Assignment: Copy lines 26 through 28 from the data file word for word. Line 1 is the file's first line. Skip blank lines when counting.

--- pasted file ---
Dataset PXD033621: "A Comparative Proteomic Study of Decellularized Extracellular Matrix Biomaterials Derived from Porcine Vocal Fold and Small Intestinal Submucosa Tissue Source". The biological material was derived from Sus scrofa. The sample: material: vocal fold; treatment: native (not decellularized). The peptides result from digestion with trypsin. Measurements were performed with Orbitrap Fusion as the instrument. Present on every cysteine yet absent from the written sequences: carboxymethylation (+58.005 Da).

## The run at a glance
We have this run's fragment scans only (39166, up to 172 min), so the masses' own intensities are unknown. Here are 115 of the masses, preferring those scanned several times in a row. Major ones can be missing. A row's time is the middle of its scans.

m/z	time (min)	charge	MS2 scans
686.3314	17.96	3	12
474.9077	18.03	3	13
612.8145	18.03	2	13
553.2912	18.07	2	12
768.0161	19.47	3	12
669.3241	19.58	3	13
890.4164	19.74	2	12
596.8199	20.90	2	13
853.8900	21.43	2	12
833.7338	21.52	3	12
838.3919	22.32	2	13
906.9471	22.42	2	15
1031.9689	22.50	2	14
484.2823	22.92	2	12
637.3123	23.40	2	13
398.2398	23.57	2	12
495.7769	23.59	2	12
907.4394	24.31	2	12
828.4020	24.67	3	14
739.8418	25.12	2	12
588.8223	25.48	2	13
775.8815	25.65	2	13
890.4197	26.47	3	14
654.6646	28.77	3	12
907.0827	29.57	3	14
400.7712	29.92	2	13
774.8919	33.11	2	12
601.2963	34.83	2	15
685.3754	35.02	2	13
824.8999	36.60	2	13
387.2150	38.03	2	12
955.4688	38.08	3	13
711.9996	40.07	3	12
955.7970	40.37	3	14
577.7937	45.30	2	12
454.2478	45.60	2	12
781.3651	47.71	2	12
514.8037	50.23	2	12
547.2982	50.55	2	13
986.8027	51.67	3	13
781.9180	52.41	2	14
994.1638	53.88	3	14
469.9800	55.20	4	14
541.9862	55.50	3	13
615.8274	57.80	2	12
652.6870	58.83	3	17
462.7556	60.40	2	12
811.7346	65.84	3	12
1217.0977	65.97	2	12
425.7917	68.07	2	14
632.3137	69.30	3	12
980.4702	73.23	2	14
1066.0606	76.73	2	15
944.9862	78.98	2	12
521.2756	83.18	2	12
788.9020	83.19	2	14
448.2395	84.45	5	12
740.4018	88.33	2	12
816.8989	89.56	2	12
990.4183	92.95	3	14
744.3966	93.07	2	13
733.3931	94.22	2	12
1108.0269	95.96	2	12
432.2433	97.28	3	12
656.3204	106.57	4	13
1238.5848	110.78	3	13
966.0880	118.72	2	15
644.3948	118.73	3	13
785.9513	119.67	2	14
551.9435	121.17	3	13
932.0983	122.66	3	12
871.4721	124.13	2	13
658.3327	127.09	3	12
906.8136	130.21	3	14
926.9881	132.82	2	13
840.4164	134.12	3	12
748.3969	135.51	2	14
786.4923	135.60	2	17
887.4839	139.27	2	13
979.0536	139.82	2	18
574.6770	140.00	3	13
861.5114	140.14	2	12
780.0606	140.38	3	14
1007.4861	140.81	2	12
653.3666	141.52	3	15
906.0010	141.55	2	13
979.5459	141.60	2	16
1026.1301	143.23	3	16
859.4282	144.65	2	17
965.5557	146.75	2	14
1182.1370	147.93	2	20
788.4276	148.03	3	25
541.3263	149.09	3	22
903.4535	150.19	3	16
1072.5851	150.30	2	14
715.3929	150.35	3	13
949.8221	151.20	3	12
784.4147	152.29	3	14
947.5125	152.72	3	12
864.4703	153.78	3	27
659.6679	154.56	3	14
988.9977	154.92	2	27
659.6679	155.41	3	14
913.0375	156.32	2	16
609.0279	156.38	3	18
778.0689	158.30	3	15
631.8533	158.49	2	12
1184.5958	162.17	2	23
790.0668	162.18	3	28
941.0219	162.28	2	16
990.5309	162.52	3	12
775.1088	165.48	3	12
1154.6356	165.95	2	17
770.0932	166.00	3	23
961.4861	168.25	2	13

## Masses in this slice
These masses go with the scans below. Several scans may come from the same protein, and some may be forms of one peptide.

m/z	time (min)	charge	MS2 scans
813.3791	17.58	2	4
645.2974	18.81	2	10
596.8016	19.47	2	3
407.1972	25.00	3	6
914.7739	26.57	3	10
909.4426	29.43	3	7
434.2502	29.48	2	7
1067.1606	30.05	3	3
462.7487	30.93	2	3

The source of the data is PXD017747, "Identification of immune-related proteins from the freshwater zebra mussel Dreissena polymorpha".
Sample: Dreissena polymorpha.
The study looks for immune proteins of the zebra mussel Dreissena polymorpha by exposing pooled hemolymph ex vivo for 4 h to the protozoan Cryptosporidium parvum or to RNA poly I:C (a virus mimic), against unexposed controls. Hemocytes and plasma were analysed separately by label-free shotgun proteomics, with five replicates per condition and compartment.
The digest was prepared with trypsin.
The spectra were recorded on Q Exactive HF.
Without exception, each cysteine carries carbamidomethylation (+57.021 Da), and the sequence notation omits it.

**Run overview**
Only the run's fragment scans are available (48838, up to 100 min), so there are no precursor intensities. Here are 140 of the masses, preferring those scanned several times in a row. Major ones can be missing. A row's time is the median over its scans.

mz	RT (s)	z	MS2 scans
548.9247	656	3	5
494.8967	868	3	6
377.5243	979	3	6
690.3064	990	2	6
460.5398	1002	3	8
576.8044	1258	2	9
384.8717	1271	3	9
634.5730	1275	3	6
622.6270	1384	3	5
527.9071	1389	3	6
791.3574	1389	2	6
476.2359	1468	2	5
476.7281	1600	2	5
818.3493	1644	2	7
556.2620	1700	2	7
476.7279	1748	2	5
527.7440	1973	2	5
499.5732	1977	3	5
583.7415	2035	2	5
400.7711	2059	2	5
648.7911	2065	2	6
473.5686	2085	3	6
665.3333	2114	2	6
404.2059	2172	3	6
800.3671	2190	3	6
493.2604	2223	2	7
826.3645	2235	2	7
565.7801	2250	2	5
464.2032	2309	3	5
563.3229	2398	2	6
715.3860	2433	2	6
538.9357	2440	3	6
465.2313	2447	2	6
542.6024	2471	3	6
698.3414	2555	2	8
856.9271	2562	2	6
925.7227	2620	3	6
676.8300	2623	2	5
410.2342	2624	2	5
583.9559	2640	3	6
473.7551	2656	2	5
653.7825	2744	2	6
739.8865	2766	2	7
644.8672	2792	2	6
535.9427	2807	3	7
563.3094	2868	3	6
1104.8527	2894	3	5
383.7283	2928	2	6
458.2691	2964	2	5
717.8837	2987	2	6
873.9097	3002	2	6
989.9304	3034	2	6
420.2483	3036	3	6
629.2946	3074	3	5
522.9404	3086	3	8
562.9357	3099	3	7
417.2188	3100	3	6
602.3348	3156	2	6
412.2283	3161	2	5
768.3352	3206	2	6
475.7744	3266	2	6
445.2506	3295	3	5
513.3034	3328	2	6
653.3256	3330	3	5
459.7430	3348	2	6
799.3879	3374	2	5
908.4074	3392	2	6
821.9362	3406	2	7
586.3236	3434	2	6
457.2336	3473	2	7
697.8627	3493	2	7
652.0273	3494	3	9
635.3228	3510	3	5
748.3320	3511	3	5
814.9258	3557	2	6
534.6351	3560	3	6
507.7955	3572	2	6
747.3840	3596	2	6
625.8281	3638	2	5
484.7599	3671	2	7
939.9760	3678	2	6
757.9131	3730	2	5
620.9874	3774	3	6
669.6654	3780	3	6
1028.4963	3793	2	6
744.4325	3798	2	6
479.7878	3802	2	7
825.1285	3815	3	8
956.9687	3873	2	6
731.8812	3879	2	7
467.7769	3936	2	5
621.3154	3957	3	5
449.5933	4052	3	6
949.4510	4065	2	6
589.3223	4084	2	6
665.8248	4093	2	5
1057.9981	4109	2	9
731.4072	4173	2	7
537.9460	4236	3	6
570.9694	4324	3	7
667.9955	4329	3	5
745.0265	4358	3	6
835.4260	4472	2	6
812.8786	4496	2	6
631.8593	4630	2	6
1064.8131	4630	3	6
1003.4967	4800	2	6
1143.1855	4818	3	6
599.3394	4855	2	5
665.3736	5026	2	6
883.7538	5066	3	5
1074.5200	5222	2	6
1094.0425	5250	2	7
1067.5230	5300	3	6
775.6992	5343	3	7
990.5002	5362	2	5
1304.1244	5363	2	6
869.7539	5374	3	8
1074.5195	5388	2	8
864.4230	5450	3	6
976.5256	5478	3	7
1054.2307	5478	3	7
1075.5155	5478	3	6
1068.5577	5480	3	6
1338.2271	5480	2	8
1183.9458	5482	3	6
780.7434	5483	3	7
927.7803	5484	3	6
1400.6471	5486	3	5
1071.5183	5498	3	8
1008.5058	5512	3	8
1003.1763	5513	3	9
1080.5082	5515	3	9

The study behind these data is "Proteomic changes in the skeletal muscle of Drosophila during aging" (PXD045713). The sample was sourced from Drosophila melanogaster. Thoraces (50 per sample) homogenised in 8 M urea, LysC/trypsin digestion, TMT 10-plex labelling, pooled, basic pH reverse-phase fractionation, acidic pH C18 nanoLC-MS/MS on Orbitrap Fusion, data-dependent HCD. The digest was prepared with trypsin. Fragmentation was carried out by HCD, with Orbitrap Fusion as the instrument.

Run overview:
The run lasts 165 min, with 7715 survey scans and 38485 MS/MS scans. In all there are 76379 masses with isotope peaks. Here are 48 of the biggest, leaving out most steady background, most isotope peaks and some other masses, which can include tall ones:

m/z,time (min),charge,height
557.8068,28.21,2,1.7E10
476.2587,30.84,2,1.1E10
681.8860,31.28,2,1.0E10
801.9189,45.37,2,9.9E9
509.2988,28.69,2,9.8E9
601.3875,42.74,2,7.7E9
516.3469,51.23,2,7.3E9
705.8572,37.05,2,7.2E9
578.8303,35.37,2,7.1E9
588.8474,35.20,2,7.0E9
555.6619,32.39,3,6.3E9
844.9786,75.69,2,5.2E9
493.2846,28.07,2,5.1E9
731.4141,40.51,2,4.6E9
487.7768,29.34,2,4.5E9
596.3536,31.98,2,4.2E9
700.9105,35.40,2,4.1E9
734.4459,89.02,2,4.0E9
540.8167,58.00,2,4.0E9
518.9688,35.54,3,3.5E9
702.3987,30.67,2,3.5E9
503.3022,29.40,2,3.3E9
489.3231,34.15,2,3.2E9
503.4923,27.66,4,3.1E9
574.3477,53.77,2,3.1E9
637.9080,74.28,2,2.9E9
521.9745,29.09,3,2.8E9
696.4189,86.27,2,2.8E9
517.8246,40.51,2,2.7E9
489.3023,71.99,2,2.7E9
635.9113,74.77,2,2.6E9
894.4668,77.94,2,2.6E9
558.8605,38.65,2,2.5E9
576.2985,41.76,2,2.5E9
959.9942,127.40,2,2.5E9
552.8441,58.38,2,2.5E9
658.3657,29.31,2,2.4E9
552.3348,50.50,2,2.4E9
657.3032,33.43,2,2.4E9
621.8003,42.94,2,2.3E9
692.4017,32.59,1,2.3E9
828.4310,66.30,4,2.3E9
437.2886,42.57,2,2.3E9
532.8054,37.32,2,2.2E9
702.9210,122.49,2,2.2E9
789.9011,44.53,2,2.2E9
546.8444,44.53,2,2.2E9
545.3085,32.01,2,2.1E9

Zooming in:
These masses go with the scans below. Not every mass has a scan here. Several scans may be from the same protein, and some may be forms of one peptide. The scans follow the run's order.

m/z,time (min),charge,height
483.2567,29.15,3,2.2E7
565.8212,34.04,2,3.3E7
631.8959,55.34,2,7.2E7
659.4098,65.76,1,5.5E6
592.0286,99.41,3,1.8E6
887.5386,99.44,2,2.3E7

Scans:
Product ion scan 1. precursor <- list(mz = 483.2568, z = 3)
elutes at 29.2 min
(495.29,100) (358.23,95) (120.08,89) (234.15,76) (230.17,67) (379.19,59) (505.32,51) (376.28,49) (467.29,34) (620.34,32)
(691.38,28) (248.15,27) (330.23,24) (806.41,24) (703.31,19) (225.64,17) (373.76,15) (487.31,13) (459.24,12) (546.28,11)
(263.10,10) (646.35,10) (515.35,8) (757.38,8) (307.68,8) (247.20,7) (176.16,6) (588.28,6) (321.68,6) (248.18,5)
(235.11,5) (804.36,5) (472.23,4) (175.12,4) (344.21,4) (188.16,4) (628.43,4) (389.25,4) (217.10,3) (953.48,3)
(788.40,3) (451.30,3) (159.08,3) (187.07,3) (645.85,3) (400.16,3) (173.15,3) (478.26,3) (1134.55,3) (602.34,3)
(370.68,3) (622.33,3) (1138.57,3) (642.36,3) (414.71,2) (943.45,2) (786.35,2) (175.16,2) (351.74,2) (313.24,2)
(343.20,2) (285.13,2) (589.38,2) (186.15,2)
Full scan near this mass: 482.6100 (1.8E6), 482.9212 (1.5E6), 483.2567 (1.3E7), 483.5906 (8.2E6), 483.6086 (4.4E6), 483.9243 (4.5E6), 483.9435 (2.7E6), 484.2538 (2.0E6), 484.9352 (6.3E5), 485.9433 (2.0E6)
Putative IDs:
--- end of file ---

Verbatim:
775.8815	25.65	2	13
890.4197	26.47	3	14
654.6646	28.77	3	12